What Can We Do?

It’s tempting when someone comes at a problem from a different perspective, or makes a different choice from among a number of options, to conclude that they don’t understand our position, or too often, that they are simply wrong. Enterprise Architecture is a young discipline, and it is still sorting itself out. We need to remain open to alternative perspectives, and rather than focus on our differences, look for ways to accommodate these different perspectives under unifying generalizations. The first step to doing do is to be aware of our assumptions, and to acknowledge that they are not the only assumptions that might be made.

In the words of St. Augustine, “Let us, on both sides, lay aside all arrogance. Let us not, on either side, claim that we have already discovered the truth. Let us seek it together as something which is known to neither of us. For then only may we seek it, lovingly and tranquilly, if there be no bold presumption that it is already discovered and possessed.”

Len Fehskens is Vice President of Skills and Capabilities at The Open Group. He is responsible for The Open Group’s activities relating to the professionalization of the discipline of enterprise architecture. Prior to joining The Open Group, Len led the Worldwide Architecture Profession Office for HP Services at Hewlett-Packard. Len is based in the US.


  1. Len,

    Thanks for the post. It is enlightening as all of your posts are and I am looking forward to the full presentation.

    My apologies if this comment is a bit of a hijack of your post but I do get exasperated sometimes at the relentless focus of our community on self-definition. I just feel that there is far too much focus on it generally and that brilliant minds like yours could be applied to more meaningful (i.e. value delivering) aspects of EA.

    I tend to feel that if we, the EA community, spent 1% as much time & energy focussing on sharing effective methods for delivering value as we do talking about what EA means, our profession could have made even greater progress than it already has.

    We have much to be proud of, but for a profession that claims to offer a path to optimisation, I think we collectively have not concentrated our time & focus optimally. The endless self-referential discussion is surely distracting us from discussion about application and method.

    1. Agree with Alex in that it was a thoughtful eloquent post as is all that Len posts. Loved the quote at the end.

      Also agree on the endless circle of definition-a-thons.

      There are probably as many definitions of art as there are artists. That doesn’t appear to have prevented civilisation from creating countless works of great art.. or the establishment of countless institutions, academies, galleries etc.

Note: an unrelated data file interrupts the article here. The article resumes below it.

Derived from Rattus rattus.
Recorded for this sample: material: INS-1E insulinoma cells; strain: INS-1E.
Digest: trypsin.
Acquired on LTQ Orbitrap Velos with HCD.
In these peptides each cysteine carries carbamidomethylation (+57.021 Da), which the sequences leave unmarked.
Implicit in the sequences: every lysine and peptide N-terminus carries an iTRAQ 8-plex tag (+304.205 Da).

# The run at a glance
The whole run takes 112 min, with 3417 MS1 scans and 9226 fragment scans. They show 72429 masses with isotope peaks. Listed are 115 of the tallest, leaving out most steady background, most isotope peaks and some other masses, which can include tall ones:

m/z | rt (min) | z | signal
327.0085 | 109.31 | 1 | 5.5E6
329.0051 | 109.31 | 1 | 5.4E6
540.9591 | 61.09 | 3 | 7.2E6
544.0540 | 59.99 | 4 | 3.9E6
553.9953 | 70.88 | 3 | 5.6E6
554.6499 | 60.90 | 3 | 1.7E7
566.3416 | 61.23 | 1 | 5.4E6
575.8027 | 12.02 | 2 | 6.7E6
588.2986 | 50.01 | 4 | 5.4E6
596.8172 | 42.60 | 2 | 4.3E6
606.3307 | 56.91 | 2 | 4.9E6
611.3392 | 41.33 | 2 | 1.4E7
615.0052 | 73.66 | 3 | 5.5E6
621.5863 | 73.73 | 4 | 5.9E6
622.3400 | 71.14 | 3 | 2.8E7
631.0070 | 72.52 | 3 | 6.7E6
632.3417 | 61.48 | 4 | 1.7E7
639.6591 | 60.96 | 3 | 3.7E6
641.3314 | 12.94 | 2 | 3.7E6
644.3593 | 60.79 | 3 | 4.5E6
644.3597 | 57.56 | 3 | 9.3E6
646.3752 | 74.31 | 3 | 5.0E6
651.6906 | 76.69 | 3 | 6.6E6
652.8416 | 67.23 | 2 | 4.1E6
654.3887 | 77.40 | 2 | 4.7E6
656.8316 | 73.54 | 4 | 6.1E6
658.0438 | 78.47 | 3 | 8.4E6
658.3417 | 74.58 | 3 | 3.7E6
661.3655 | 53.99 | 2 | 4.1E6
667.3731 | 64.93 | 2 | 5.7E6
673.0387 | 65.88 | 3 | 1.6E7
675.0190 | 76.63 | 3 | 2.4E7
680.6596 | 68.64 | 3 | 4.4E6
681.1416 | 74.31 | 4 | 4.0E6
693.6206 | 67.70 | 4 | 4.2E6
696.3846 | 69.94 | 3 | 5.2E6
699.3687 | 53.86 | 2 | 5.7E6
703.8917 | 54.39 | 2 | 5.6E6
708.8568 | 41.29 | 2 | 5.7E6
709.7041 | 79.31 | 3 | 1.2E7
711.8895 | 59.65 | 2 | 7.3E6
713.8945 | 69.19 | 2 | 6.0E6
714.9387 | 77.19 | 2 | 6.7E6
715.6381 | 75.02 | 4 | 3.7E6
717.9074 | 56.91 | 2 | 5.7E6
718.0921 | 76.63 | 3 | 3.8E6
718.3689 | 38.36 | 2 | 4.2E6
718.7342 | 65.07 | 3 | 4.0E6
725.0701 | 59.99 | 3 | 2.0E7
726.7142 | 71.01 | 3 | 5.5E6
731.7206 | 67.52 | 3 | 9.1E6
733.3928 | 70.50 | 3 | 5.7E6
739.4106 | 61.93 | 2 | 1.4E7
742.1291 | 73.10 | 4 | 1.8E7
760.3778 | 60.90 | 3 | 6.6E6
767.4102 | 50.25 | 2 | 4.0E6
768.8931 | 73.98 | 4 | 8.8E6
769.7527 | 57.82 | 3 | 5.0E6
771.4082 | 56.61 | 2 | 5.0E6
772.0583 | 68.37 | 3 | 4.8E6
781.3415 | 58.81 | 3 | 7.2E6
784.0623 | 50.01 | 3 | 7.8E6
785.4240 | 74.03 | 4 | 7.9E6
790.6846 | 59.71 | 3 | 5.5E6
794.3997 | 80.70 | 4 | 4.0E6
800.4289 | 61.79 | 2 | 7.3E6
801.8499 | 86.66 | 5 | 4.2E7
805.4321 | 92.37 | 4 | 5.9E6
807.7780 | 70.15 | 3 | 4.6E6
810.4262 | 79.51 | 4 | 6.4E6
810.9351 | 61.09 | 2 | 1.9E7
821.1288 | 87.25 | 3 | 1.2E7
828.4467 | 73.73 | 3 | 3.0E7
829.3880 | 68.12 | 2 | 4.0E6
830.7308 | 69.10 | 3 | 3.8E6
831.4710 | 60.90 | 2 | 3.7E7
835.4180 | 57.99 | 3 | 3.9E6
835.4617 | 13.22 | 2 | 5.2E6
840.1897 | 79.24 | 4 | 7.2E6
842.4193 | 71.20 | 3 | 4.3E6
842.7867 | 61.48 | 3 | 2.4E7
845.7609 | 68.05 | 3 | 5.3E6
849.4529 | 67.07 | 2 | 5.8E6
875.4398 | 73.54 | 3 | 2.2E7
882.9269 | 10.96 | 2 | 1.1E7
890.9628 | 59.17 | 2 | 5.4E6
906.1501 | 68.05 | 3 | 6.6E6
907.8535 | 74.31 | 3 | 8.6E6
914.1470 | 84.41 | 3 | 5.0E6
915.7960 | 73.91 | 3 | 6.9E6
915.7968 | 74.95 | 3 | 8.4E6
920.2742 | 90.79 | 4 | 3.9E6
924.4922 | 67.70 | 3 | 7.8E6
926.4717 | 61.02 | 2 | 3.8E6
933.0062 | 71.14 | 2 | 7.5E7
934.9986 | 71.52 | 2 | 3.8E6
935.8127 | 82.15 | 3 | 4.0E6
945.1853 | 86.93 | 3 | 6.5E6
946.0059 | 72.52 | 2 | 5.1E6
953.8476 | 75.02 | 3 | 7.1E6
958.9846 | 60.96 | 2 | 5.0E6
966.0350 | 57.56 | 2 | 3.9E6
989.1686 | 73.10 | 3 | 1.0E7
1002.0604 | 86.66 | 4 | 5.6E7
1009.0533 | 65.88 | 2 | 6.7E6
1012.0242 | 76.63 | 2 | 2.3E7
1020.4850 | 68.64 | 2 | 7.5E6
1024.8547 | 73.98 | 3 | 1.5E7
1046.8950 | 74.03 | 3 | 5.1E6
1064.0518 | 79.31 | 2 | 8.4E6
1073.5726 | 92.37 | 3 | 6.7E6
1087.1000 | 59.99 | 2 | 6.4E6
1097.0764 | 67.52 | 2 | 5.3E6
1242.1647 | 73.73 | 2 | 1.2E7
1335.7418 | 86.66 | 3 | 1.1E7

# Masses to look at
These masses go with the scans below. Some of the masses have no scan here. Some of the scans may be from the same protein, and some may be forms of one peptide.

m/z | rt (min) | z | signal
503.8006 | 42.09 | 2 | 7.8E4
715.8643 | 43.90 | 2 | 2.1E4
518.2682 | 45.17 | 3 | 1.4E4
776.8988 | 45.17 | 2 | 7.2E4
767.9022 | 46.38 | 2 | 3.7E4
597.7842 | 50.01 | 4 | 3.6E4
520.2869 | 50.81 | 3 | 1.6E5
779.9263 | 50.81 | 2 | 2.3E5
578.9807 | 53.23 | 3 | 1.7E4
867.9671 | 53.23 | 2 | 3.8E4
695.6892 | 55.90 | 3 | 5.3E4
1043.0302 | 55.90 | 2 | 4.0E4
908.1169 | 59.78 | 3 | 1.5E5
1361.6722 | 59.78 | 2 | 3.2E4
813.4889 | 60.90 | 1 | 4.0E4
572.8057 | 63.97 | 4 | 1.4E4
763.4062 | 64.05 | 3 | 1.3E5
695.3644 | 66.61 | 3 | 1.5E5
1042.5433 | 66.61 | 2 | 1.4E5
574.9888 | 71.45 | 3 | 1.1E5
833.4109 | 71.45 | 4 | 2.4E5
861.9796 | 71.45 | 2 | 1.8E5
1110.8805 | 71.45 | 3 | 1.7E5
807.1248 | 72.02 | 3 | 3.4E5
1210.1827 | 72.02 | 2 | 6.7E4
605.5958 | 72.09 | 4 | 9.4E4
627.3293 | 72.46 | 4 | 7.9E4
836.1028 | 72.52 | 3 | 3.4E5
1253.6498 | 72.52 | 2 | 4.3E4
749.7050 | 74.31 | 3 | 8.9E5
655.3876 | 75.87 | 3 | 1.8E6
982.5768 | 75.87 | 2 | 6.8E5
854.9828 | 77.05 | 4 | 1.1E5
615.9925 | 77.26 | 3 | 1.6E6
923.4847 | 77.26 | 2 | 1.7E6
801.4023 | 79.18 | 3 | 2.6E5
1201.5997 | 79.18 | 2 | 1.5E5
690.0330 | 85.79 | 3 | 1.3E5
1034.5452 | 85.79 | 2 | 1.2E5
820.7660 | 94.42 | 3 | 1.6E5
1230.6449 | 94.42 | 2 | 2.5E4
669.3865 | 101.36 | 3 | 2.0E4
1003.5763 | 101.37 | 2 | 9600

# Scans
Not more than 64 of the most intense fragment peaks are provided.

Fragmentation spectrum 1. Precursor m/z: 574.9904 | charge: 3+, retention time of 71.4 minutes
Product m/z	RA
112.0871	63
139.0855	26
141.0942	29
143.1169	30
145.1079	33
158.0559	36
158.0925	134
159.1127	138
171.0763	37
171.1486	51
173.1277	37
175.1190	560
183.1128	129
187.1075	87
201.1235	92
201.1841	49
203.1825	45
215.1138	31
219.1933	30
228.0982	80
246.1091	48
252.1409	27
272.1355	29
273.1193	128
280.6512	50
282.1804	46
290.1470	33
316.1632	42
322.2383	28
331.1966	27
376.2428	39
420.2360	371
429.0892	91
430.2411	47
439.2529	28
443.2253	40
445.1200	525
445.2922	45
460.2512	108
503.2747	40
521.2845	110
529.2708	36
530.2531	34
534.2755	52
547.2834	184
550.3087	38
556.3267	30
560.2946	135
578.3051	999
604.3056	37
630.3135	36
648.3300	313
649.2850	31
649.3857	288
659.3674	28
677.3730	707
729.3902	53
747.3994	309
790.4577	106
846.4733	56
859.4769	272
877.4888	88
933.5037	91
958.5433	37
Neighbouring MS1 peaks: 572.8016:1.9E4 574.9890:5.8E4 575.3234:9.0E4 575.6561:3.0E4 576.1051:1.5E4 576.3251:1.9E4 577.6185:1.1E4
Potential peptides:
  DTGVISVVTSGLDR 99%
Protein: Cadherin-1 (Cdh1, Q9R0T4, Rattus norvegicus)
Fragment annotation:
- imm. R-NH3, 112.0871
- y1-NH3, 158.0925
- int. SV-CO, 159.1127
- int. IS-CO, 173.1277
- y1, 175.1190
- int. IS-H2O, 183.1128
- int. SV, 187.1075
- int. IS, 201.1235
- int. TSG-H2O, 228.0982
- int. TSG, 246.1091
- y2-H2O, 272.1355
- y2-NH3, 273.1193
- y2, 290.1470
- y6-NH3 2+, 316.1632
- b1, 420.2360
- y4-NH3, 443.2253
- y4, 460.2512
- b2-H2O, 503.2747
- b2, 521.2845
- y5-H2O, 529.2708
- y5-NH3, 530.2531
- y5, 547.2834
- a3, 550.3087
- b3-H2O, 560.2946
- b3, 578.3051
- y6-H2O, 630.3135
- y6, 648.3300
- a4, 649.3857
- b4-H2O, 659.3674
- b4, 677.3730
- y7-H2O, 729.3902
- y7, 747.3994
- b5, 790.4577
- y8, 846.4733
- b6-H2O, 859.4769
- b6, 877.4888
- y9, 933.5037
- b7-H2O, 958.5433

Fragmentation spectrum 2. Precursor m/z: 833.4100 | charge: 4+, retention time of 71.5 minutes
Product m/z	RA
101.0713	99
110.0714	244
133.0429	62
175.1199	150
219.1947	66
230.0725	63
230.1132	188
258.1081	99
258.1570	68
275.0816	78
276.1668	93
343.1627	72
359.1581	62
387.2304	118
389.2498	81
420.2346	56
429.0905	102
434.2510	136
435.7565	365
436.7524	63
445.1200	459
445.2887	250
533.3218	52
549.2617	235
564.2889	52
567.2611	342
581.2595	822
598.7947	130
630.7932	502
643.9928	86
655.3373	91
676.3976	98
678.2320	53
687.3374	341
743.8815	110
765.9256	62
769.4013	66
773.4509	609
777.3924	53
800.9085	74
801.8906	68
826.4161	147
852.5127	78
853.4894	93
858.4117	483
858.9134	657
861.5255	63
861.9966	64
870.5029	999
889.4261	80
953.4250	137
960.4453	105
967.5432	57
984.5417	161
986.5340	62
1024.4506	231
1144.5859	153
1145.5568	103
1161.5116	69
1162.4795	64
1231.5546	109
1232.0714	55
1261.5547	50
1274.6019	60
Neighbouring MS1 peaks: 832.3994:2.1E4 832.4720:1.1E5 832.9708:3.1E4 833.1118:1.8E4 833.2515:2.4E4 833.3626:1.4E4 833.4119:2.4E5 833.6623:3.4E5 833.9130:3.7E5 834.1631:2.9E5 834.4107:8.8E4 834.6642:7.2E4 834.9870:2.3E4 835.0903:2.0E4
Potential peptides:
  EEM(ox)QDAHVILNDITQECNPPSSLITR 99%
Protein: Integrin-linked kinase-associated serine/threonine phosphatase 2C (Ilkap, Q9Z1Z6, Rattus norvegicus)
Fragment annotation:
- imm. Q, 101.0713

Call the differences schools, accept that we will never all agree on everythibg and seek to move on to the interesting stuff.. sharing.. methods approaches experiences etc.

      Who knows, in the process of doing that we may find out we have more in common with each other after all!

  2. The confusion is increased by Vendor certifications on technologies such as Java and .Net which are also termed “Certified Enterprise Architect” because they refer to the Enterprise edition of the Technologies as against Open Group’s understanding of Enterprise Architecture which is about architecting IT for the Enterprise to implement strategy in a vendor, product and technology agnostic approach, two different things. I believe the Open Group should clarify this and also urge Vendors such as Microsoft, Oracle and Sun to issue similar clarifications in their certifications.

    The main issue is not about collaboration but rather about the expectation of employers when they hear the term “Enterprise Architect”.

    As the principal of a company which is a member of the Open Group and as some one who is involved in the projects of the Architecture Forum, I hope I can provide some inputs towards this.

  3. Great article Len. I’m looking forward to the talk in Cannes (and what those 15 areas of assumption are).
    I do agree with Alex that it appears the EA community wastes an enormous amount of energy on fighting over definitions and that perhaps the best way to get beyond that is to put more emphasis on what we can produce and why it might be useful to someone who isn’t an EA.
    I think definitions are very risky things anyway. They can be a useful way for someone (or a group of people) to explain what they mean by their use of terms. The trouble is that they so often lead to virulent discussions about the one and only correct definition. So definitions tend to become exclusive rather than inclusive. And the original topic that led the author(s) to place their definition gets lost in the discussion.